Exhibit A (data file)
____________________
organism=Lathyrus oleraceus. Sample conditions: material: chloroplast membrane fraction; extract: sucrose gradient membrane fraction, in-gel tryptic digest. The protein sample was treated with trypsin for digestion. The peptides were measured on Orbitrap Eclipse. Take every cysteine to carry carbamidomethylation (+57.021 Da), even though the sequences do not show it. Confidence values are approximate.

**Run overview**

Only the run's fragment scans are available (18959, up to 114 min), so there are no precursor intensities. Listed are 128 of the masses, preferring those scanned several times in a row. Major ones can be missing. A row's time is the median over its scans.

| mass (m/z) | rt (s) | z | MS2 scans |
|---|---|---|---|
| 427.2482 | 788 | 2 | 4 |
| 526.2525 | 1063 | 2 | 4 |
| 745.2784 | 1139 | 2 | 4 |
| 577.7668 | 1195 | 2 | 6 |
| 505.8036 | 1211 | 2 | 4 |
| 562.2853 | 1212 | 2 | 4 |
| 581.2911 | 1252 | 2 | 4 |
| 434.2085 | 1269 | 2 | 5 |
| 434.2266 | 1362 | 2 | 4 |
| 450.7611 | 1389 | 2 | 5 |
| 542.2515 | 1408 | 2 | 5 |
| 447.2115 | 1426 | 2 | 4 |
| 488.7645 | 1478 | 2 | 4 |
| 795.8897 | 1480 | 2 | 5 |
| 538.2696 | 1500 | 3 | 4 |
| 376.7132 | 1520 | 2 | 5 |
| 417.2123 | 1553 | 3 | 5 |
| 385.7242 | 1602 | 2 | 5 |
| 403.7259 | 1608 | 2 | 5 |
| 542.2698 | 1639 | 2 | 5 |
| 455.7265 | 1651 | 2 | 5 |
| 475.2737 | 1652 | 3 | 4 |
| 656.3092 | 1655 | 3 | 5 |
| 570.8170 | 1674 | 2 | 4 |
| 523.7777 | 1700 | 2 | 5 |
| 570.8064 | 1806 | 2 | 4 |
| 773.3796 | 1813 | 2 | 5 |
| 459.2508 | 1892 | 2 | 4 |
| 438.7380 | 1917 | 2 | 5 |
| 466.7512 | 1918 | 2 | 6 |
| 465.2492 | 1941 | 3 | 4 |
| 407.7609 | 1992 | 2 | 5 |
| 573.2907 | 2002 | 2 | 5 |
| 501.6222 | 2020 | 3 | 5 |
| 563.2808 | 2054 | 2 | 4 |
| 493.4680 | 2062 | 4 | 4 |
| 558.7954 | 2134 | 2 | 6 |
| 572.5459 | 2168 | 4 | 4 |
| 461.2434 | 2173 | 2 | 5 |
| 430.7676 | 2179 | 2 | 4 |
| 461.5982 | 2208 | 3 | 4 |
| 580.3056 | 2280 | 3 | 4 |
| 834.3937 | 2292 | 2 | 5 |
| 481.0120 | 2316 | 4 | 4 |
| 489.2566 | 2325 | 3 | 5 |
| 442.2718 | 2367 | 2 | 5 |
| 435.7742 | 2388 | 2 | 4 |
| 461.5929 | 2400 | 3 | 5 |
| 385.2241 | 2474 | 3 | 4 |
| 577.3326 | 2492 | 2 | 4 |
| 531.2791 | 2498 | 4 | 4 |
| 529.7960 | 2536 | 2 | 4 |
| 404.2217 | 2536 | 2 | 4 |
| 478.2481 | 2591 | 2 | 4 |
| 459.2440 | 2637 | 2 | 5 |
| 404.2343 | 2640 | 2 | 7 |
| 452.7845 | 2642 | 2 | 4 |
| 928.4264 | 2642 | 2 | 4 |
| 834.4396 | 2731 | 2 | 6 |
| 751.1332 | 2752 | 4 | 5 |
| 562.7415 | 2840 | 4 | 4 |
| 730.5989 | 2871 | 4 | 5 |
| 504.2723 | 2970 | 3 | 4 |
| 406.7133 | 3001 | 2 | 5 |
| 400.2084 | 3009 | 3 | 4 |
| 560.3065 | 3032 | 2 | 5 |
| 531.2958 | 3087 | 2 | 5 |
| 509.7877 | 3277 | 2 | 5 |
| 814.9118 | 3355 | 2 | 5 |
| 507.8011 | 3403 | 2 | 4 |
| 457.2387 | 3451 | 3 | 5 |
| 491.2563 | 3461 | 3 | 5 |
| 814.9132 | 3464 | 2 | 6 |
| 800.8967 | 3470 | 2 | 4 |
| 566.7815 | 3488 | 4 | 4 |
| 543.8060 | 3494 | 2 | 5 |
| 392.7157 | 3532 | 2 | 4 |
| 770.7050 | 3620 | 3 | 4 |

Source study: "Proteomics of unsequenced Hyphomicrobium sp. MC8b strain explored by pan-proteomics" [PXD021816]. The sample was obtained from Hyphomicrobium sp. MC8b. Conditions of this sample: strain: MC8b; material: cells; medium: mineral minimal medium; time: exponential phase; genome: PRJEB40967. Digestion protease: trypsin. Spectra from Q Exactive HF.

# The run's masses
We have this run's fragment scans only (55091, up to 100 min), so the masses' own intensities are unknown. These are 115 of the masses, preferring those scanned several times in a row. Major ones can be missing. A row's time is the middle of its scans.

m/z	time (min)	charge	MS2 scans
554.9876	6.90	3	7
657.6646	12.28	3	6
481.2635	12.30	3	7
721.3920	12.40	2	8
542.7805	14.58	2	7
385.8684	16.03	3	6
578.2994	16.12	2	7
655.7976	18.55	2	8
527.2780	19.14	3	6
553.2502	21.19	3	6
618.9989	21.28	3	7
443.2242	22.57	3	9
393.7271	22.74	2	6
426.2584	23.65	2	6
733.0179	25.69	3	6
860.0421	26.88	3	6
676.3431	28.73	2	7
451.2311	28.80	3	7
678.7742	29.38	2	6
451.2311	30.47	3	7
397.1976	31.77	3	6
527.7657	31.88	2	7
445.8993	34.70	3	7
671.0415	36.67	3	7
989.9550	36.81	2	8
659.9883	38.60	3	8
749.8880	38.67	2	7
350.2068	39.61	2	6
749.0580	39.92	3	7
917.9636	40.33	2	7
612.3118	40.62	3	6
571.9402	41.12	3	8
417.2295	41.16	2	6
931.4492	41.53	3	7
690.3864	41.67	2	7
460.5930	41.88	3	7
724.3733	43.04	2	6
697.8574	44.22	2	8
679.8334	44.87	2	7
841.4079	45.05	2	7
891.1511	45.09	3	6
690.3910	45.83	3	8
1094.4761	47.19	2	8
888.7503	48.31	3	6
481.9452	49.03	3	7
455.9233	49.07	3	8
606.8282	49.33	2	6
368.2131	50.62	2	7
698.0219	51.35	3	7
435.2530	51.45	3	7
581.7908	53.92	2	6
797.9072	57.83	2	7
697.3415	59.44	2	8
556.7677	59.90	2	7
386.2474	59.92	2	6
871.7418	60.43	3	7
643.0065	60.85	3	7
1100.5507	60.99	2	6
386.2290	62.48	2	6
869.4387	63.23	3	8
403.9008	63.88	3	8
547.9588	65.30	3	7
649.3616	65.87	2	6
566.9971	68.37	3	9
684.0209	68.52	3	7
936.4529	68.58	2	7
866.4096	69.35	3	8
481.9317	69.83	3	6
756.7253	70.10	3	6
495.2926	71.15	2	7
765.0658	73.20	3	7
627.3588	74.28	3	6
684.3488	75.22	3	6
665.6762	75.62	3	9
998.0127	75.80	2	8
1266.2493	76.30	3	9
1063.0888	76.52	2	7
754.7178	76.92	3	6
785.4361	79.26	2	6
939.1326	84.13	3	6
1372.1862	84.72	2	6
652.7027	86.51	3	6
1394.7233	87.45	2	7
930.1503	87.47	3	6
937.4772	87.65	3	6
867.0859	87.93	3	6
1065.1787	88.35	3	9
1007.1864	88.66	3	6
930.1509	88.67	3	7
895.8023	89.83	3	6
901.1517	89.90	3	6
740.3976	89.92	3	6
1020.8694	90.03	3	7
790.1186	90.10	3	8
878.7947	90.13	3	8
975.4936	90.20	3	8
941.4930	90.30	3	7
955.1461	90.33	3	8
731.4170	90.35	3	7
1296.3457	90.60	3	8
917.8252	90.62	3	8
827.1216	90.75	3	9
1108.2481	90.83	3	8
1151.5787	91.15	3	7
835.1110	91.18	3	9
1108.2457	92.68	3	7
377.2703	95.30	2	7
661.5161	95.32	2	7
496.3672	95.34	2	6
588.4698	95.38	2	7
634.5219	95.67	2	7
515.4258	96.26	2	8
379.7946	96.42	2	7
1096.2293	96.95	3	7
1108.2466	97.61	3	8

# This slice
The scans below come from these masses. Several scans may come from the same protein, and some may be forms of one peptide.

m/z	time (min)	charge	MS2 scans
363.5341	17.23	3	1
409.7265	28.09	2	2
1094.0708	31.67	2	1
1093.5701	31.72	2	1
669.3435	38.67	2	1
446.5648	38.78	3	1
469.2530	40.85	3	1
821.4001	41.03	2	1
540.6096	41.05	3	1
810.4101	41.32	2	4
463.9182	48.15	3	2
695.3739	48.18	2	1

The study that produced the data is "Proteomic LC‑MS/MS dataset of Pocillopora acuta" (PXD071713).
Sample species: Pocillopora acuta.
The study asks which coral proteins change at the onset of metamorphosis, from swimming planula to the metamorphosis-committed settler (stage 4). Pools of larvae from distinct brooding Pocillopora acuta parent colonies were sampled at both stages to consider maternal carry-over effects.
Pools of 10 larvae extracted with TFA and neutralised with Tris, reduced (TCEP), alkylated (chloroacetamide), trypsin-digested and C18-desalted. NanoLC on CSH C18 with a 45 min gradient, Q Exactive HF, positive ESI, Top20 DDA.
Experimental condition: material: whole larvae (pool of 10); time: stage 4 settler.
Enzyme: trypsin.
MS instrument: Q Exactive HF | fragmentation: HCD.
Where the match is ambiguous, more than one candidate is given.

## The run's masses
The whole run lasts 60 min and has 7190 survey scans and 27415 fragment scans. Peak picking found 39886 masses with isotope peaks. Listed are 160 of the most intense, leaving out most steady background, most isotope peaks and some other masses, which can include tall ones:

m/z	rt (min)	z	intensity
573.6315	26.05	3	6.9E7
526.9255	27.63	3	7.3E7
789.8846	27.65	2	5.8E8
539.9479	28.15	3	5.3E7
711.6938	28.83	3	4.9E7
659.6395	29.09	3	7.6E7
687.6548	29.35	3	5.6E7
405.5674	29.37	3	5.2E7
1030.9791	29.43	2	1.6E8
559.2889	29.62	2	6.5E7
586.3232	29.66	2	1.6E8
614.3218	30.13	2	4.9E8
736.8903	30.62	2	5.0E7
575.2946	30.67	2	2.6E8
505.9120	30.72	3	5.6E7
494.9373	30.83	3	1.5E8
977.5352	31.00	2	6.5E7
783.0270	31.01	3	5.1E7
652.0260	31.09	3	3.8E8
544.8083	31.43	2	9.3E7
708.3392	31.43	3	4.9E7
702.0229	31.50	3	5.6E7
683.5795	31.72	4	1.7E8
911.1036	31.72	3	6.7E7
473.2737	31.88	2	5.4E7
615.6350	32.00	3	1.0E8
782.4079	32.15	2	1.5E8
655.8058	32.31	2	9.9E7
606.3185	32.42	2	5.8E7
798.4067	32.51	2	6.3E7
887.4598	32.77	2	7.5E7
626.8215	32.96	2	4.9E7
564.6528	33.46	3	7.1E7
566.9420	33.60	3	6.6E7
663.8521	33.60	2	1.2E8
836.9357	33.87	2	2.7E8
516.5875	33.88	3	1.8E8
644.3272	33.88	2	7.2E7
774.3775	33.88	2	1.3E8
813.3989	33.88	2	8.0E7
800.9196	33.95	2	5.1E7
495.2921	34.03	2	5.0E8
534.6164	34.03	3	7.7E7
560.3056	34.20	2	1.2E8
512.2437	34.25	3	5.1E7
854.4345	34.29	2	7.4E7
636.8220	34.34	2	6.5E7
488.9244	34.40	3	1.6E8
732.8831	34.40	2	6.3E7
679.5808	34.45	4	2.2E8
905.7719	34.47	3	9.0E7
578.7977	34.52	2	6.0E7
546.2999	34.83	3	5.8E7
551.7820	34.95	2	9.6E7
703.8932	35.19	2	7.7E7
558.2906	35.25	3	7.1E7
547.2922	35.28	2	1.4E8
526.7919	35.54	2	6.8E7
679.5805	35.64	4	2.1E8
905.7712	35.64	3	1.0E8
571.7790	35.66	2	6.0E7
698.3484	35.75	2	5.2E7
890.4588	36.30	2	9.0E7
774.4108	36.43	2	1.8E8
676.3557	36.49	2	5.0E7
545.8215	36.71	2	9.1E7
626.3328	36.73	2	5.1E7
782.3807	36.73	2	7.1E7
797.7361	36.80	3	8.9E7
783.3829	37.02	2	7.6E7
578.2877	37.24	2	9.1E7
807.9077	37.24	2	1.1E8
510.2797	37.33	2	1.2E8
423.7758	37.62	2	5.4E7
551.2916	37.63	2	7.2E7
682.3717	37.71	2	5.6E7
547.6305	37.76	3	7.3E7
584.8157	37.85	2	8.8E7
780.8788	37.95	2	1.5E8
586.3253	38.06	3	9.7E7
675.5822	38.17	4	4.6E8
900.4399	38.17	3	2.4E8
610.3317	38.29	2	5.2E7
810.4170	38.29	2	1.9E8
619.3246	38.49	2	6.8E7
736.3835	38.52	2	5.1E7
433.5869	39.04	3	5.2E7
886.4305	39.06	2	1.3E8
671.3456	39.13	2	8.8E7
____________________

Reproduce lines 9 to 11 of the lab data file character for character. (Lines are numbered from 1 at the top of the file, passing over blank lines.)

| 577.7668 | 1195 | 2 | 6 |
| 505.8036 | 1211 | 2 | 4 |
| 562.2853 | 1212 | 2 | 4 |